6. 6. into account of the ground realities. Outlining the future policy, she stated that ECGC would like to create awareness among the exporters with regard to the facilities provided by the ECGC. She also stated that ECGC has expanded as an organisation and set up branches in various corners of the country, with a view to reach the exporters in meeting their requirements. Shri M. Y. Momin, Past Chairman, PDEXCIL, commended the ECGC for organising the programme to apprise the exporters of the various provisions of the ECGC Schemes. He also expressed his desire to hold such programmes in different centres, with a view to reach to the exporters situated in different areas. He also assured PDEXCIL’s co-operation in the effor ts of ECGC, as it also constitutes export promotional work. He hoped that the members present at the meeting would be enriched with knowledge to tackle difficult situation in their export effor ts. He also requested the members present to take full advantage of the programme. Shri R. Mohan, Asst. General Manager, ECGC gave a detailed presentation of the various schemes operated by the ECGC. Apart from the standard policy, he also drew attention to the provisions of the other policies such as Small Exporters Policy, Specific Shipment Policy etc. Some of the exporter members present, explained about the personal difficulties which they had experienced in availing claims of various nature. It was also requested to make settlement of the claims promptly against the covers taken, to mitigate the difficulties of the exporters. Among the various schemes, Small Exporters Policy which is meant for small exporters whose total export turnover for 12 months period is not more than 50 lakhs, will be ver y much useful to the members of the PDEXCIL. The premium covered under this scheme, is also lower as compared to that of, under the standard policy. The ECGC has also introduced Specific Shipment Policies with a view to cover risk in respect of specific shipments. Under the standard policy, the entire export turnover of the exporter is taken into consideration, whereas under the Specific Shipment Policy, only turnover relating to specific shipment is taken into consideration. Specific Shipment Policy is preferable, as concerned shipments are only covered under this scheme. Although the premium under this scheme is higher, as compared to that under the Standard Policy, it is advisable to go in for specific shipment, provided exporters desire to have cover in respect of certain shipments. Under the ECGC’s Non Recourse Maturity Export Factoring Scheme, introduced in April, 2002, 100% credit guarantee protection is available against bad debts on factored receivables. Exporters are required to enter into a Factoring Agreement with ECGC and offer all future transactions with those buyers on whom permitted limit has been established, to ECGC for factoring. This scheme is also preferable, as it provides security as regards receivables. The responses received from the exporters at the above programme organised by the ECGC, indicated considerable interest on the provisions of the various ECGC schemes. At the end of the programme, Shri P. L. Thakur, Assistant General Manager, ECGC proposed vote of thanks to all those present and to the PDEXCIL for extending its cooperation.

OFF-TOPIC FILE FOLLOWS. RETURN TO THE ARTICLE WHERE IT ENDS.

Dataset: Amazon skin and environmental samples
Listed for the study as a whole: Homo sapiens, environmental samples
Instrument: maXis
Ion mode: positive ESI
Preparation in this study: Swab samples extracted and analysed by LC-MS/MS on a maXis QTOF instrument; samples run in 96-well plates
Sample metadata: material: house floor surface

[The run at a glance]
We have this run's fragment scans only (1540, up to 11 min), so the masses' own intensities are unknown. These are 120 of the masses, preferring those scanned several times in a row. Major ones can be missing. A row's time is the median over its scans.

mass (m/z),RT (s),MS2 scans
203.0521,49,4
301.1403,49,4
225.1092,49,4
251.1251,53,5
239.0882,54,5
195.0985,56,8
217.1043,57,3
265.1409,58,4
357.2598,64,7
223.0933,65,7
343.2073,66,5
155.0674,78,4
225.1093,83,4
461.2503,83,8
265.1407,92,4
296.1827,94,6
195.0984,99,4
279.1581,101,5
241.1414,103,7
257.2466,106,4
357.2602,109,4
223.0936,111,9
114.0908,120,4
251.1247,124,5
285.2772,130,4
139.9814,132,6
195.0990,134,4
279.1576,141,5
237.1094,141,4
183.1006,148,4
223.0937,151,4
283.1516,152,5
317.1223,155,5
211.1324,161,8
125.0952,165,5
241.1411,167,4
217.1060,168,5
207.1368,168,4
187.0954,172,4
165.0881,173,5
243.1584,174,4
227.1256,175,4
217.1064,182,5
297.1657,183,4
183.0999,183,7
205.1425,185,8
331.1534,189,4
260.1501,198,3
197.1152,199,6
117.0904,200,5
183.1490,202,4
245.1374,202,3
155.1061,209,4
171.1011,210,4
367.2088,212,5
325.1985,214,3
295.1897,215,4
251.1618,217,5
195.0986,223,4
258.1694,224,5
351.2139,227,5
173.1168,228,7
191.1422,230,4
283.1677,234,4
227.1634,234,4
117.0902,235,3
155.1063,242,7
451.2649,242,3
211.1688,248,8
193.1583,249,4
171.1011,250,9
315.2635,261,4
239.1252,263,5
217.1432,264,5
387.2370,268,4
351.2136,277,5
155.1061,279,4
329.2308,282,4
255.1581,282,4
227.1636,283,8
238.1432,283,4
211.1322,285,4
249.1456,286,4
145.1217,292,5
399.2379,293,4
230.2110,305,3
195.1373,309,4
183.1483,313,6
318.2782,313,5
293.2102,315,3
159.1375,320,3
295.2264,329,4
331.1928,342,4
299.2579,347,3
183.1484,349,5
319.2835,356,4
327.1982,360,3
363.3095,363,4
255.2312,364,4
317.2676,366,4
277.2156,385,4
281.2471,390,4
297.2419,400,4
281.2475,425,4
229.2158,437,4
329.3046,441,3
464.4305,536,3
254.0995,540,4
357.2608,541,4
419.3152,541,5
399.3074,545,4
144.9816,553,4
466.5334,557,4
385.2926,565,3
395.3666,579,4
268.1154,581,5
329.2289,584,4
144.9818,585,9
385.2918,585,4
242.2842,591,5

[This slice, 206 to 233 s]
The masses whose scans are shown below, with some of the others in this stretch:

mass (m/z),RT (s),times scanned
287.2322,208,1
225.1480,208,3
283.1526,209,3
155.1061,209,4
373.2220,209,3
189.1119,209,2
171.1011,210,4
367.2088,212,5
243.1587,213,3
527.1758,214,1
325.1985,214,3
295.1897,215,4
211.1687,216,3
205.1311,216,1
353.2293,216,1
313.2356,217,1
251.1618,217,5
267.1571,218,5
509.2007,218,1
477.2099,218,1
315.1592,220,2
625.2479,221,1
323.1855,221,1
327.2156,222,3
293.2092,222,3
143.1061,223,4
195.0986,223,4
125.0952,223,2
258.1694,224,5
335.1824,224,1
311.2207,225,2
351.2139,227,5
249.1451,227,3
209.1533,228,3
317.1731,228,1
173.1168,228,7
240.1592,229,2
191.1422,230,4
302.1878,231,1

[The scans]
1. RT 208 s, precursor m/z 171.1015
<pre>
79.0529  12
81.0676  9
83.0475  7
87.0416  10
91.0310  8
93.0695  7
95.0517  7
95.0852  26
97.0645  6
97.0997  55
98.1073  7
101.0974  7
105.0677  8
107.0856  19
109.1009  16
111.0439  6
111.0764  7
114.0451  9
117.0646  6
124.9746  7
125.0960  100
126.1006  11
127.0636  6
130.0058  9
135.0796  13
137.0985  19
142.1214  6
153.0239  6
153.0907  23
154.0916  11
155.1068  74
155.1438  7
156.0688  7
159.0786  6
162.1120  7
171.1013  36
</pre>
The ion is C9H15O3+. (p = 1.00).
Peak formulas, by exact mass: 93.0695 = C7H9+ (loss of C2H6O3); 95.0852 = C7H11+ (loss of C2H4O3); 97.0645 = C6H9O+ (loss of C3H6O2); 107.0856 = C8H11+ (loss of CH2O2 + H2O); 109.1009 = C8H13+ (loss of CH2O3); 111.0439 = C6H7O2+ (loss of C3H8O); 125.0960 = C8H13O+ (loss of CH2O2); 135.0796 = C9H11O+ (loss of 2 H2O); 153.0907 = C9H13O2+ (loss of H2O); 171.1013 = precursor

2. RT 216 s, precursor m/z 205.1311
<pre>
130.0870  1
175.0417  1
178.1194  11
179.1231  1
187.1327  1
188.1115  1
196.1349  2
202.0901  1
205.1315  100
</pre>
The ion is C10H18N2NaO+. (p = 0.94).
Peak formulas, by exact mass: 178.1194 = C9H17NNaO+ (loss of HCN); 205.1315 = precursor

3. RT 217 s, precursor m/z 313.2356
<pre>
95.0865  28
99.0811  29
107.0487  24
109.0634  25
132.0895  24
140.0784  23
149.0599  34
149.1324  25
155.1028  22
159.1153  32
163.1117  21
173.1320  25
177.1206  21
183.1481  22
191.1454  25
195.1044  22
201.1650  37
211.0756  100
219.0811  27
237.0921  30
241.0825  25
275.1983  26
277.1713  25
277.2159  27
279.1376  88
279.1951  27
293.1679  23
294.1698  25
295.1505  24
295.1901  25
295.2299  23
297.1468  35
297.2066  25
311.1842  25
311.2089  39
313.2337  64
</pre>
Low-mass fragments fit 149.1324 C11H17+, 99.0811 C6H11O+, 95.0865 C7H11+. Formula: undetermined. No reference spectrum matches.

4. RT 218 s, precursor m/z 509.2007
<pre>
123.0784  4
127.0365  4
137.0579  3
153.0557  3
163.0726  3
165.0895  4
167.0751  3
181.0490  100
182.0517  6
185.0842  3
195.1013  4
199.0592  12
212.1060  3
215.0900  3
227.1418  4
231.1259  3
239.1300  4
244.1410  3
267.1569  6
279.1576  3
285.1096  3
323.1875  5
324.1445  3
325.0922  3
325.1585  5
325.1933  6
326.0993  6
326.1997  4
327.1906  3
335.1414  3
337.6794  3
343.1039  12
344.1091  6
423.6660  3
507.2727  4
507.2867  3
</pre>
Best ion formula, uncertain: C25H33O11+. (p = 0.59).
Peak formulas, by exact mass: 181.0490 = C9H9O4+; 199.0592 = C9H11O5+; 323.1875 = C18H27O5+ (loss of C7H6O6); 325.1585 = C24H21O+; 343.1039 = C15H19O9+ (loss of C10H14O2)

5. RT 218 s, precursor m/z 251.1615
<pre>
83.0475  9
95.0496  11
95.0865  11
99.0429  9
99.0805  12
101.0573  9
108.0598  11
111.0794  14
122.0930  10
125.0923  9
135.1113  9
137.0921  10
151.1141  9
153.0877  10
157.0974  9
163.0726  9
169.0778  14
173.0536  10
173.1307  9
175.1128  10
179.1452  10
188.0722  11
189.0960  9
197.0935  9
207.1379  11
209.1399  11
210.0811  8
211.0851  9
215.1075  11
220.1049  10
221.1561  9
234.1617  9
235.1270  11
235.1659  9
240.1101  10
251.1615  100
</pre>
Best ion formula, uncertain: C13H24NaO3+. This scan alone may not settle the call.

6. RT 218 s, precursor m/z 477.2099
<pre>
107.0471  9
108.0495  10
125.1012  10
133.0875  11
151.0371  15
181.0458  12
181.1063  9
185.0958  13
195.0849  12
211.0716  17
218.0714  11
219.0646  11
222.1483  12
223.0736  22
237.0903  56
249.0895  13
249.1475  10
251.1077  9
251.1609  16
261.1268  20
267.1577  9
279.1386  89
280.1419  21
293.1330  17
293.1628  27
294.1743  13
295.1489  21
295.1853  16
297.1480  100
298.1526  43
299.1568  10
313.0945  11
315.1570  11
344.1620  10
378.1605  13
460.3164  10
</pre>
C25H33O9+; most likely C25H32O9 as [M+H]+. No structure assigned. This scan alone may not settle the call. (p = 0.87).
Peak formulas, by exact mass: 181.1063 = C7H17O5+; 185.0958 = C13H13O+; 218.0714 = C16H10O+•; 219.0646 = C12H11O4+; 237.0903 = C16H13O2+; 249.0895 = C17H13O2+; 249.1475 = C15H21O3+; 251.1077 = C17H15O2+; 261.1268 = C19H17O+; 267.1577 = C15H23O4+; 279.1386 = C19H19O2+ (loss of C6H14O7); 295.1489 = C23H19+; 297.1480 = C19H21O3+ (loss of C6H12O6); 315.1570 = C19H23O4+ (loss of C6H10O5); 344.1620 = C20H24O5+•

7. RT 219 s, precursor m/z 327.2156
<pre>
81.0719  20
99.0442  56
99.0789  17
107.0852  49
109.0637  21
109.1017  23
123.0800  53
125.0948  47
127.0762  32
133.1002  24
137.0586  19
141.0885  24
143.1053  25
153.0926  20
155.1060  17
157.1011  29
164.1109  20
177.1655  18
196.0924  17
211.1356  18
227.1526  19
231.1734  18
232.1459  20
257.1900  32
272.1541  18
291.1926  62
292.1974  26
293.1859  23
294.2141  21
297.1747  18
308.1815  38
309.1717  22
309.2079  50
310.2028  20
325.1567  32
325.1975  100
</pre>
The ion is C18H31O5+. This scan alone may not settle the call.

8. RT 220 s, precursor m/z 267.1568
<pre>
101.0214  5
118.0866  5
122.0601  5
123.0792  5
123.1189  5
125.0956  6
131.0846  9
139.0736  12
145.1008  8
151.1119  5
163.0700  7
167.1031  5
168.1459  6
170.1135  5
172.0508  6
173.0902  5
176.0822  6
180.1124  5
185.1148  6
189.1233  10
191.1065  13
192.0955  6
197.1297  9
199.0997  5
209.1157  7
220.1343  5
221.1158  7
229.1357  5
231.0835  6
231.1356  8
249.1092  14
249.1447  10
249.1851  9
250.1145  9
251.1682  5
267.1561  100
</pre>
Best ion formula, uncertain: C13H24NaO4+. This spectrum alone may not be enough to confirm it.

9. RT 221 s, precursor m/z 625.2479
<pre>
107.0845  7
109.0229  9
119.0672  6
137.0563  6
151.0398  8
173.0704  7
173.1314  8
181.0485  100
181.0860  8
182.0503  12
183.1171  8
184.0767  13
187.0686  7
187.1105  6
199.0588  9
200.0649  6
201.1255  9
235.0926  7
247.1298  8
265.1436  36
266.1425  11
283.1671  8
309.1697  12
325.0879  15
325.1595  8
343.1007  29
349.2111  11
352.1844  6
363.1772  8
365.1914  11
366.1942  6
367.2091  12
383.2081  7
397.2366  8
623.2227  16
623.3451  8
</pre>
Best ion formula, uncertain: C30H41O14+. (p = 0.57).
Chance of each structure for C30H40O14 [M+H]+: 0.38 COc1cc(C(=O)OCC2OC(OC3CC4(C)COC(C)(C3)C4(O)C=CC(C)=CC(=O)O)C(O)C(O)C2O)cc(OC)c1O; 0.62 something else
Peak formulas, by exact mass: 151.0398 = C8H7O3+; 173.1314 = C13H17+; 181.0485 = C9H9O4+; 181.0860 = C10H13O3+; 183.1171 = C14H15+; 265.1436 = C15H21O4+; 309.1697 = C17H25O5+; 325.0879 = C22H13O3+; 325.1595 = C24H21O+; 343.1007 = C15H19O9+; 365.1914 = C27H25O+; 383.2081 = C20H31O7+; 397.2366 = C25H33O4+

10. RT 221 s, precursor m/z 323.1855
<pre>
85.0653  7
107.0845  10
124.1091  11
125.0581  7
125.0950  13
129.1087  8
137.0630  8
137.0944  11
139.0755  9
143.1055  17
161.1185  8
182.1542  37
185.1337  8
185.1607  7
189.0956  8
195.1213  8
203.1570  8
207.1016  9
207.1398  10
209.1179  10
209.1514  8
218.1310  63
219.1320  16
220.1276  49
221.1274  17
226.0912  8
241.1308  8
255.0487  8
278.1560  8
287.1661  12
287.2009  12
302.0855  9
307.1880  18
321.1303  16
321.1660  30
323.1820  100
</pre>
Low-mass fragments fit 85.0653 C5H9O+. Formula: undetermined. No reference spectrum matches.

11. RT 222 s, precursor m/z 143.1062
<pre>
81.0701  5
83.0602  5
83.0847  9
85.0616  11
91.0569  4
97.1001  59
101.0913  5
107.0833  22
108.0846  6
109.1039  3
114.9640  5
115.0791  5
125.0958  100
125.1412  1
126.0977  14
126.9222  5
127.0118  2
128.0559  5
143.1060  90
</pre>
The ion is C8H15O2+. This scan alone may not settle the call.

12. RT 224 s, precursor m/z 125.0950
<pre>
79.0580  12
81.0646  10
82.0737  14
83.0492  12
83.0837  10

7. 7. The details of the standard policy of the ECGC for providing cover against the commercial and political risks are given in this issue. The provisions of the other schemes particularly Small Exporters Policy, Specific Shipment Policy etc. will be published in the ensuing issues. Standard Policy The Need for a Policy Payment for goods shipped by an exporter is open to certain risks. Unless the payment has been received in advance or is supported by an irrevocable Letter of Credit confirmed by a bank in India. Failure of a large payment can wreck an exporter’s business. In any case, the existence of the risks and the exporter’s knowledge of their existence, may make him adopt a very cautious attitude towards new business. Orders which could have proved beneficial may be given up because of excessive caution. An ECGC Policy is designed to protect exporters from losses that may arise due to a variety of commercial and political risks which are beyond their control. Backed by this insurance, an exporter can expand his business by taking on new buyers, entering new markets or by taking up new products. Shipments (Comprehensive Risks) Policy ECGC has designed several policies to suit every type of export transaction. For exporters with an annual export turnover in excess of Rs. 50 lakhs. the Shipments (Comprehensive Risks) Policy is the one intended for covering shipments made on cash basis or on short-terms credit, i.e., credit not exceeding 180 days. Risks covered under the Policy Under the Shipments (Comprehensive Risks) Policy, the Corporation covers from the date of shipment, the following risks:- Commercial Risks • Insolvency of the Buyer. • Failure of the buyer to make the payment due within a specified period normally 4 months from the due date. • Buyer’s failure to accept the goods, subject to certain conditions. Political Risks • Imposition of restrictions by the Government of the buyer’s country or any Gover nment action which may block or delay the transfer of payment made by the buyer. • War, Civil war, revolution or civil disturbances in the buyer’s country. • New import restrictions or cancellation of a valid import licence. • Interruption or diversion of voyage outside India resulting in payment additional of freight or